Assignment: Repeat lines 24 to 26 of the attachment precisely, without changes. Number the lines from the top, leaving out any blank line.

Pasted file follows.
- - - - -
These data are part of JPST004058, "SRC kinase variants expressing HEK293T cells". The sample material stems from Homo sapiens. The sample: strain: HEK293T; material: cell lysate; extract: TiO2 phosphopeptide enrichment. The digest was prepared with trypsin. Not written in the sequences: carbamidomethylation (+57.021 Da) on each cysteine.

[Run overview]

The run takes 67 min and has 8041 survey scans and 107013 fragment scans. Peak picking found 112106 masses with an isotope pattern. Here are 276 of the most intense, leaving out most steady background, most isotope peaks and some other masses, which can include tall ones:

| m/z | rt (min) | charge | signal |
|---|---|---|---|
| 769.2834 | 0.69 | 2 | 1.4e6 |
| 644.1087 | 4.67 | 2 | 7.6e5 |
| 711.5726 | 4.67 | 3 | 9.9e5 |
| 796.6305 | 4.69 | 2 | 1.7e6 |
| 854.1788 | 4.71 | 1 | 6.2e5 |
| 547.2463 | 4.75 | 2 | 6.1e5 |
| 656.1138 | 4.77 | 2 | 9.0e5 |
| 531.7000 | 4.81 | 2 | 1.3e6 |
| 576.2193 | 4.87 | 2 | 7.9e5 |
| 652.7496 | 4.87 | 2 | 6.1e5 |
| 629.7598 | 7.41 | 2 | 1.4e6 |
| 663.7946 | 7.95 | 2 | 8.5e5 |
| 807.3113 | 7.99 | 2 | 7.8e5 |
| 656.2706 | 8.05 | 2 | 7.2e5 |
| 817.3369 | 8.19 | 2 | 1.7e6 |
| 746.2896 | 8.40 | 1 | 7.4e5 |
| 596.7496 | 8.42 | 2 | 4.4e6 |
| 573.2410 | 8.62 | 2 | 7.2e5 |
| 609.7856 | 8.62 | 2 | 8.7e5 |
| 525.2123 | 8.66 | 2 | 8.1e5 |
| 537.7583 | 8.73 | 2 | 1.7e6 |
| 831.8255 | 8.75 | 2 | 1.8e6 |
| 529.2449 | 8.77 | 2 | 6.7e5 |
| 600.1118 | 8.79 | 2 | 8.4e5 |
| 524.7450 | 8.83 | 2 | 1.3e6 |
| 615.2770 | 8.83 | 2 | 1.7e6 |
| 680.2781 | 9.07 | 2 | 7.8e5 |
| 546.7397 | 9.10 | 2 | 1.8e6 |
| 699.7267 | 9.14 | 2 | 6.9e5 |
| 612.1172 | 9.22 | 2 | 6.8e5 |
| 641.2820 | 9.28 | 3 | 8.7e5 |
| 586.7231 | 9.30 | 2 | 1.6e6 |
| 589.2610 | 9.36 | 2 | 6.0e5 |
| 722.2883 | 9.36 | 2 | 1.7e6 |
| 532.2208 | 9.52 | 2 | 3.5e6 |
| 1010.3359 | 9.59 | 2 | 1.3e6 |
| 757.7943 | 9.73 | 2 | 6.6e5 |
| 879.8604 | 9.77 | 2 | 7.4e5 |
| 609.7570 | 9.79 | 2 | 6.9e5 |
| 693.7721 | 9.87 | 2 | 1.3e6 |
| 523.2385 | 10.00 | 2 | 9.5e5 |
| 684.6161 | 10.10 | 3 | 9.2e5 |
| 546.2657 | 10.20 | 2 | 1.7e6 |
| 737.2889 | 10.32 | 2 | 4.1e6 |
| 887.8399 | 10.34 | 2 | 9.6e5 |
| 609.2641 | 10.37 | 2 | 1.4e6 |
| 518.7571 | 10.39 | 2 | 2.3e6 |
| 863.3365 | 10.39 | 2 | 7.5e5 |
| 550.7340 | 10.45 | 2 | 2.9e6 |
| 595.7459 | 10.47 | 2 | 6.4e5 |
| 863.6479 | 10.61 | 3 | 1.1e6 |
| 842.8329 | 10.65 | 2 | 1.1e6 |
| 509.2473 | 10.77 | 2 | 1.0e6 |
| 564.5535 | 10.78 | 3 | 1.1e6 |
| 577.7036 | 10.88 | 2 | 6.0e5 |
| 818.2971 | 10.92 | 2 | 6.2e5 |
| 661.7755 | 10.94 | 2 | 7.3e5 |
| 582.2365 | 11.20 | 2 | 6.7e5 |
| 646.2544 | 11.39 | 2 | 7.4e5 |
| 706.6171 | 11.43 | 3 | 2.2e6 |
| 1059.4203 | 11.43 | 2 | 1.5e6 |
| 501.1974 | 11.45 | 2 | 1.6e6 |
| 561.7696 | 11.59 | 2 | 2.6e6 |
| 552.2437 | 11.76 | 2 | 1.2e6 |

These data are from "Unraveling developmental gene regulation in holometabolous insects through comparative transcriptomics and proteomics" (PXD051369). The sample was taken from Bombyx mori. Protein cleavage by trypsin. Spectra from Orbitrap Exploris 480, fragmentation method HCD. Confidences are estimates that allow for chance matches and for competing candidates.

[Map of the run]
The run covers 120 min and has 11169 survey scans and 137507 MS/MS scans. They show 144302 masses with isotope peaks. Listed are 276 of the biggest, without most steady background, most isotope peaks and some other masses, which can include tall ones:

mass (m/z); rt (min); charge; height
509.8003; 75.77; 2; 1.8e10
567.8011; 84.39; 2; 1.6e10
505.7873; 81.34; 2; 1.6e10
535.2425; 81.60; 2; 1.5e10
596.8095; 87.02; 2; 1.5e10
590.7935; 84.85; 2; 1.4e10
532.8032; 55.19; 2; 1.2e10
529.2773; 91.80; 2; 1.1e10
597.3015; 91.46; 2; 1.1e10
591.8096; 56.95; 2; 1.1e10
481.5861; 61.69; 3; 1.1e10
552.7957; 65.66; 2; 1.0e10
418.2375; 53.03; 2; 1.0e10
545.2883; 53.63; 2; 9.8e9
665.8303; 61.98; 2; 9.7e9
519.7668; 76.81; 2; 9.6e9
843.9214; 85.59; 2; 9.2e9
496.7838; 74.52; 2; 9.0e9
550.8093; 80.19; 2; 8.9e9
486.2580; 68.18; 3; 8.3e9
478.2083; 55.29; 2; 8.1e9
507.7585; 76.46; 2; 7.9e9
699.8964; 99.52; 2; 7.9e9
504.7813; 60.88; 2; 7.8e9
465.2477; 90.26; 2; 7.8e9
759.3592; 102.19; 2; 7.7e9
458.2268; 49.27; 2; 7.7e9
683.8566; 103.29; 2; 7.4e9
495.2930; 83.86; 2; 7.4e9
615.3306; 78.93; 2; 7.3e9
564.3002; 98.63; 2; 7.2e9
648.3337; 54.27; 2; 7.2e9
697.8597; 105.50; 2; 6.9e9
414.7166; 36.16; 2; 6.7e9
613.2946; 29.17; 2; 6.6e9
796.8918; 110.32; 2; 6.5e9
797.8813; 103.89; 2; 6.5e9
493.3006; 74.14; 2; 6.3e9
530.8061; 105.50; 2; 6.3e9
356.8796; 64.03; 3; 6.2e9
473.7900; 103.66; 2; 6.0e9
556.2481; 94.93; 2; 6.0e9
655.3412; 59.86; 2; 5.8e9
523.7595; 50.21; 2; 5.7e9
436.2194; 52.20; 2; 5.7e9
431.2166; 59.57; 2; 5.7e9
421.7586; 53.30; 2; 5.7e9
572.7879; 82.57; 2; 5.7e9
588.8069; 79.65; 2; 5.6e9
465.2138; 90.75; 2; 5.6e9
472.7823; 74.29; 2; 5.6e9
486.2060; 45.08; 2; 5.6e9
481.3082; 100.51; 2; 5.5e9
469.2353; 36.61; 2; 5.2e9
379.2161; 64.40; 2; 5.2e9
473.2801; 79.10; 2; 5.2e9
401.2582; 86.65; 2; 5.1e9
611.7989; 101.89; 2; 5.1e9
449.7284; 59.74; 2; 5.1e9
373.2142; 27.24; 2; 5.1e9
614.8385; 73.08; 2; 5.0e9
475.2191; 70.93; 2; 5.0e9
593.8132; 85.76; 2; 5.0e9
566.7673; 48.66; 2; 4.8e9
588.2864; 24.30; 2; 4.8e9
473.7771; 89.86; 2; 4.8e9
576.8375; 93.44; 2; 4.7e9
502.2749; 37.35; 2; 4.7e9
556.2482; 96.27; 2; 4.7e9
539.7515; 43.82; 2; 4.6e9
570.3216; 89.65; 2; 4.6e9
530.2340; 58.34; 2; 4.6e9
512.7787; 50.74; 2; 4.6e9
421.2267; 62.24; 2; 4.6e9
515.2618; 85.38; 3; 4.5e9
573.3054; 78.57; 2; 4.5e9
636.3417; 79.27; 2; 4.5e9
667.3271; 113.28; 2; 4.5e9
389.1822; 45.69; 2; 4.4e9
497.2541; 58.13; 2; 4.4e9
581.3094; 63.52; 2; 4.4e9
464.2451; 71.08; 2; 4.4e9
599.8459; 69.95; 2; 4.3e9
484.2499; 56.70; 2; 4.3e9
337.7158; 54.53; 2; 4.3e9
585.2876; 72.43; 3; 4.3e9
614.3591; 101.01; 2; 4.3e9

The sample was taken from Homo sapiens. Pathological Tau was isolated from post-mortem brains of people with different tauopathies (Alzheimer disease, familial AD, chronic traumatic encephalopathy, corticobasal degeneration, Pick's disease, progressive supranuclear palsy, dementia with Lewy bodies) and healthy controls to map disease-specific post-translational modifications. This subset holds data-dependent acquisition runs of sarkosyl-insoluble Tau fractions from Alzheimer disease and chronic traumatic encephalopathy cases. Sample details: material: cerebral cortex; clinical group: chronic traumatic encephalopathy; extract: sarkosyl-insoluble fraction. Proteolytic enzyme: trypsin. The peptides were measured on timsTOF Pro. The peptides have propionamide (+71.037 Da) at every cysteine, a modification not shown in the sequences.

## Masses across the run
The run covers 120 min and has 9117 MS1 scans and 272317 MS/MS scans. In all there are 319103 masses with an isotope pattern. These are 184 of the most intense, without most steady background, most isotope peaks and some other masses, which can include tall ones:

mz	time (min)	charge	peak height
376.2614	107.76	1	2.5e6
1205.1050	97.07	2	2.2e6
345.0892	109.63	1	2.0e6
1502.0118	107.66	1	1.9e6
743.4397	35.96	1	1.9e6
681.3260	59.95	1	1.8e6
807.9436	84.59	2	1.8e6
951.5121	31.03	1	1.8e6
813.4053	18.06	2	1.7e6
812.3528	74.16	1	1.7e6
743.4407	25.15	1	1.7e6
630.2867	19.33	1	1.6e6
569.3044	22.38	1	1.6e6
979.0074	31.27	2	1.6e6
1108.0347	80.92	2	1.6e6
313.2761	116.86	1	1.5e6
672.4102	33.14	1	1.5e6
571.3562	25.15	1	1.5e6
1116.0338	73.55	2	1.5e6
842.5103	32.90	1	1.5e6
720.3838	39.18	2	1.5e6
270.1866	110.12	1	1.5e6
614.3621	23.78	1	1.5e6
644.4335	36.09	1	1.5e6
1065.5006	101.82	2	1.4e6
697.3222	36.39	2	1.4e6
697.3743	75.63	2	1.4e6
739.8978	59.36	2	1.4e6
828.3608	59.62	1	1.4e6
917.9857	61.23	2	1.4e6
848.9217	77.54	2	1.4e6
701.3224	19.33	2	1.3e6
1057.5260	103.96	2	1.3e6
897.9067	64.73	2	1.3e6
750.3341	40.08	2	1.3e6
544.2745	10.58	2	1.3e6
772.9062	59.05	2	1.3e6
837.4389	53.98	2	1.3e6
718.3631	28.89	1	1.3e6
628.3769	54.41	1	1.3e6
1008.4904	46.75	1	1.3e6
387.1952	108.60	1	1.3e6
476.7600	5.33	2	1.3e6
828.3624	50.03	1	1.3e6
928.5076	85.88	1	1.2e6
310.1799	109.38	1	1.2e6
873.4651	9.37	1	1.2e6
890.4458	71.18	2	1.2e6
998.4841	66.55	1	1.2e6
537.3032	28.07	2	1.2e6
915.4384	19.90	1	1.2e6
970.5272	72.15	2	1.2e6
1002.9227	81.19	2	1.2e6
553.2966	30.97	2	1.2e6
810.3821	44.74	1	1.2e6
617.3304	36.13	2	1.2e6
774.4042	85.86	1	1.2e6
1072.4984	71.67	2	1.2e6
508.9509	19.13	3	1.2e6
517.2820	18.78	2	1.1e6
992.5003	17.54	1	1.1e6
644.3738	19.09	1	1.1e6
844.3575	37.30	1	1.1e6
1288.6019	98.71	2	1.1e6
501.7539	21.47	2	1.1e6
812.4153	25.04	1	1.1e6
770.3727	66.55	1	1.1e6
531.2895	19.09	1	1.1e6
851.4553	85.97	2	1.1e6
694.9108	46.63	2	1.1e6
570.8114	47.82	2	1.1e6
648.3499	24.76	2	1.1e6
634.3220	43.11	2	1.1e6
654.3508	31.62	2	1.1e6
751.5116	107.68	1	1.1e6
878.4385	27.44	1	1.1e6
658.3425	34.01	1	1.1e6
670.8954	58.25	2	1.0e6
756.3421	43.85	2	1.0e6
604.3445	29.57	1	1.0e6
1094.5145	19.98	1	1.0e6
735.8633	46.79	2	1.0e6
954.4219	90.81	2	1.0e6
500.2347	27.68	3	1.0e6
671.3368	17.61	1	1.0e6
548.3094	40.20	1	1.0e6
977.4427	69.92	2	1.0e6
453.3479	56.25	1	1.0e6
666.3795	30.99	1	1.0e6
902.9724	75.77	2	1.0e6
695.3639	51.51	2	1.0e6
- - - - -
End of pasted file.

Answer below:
| 609.7856 | 8.62 | 2 | 8.7e5 |
| 525.2123 | 8.66 | 2 | 8.1e5 |
| 537.7583 | 8.73 | 2 | 1.7e6 |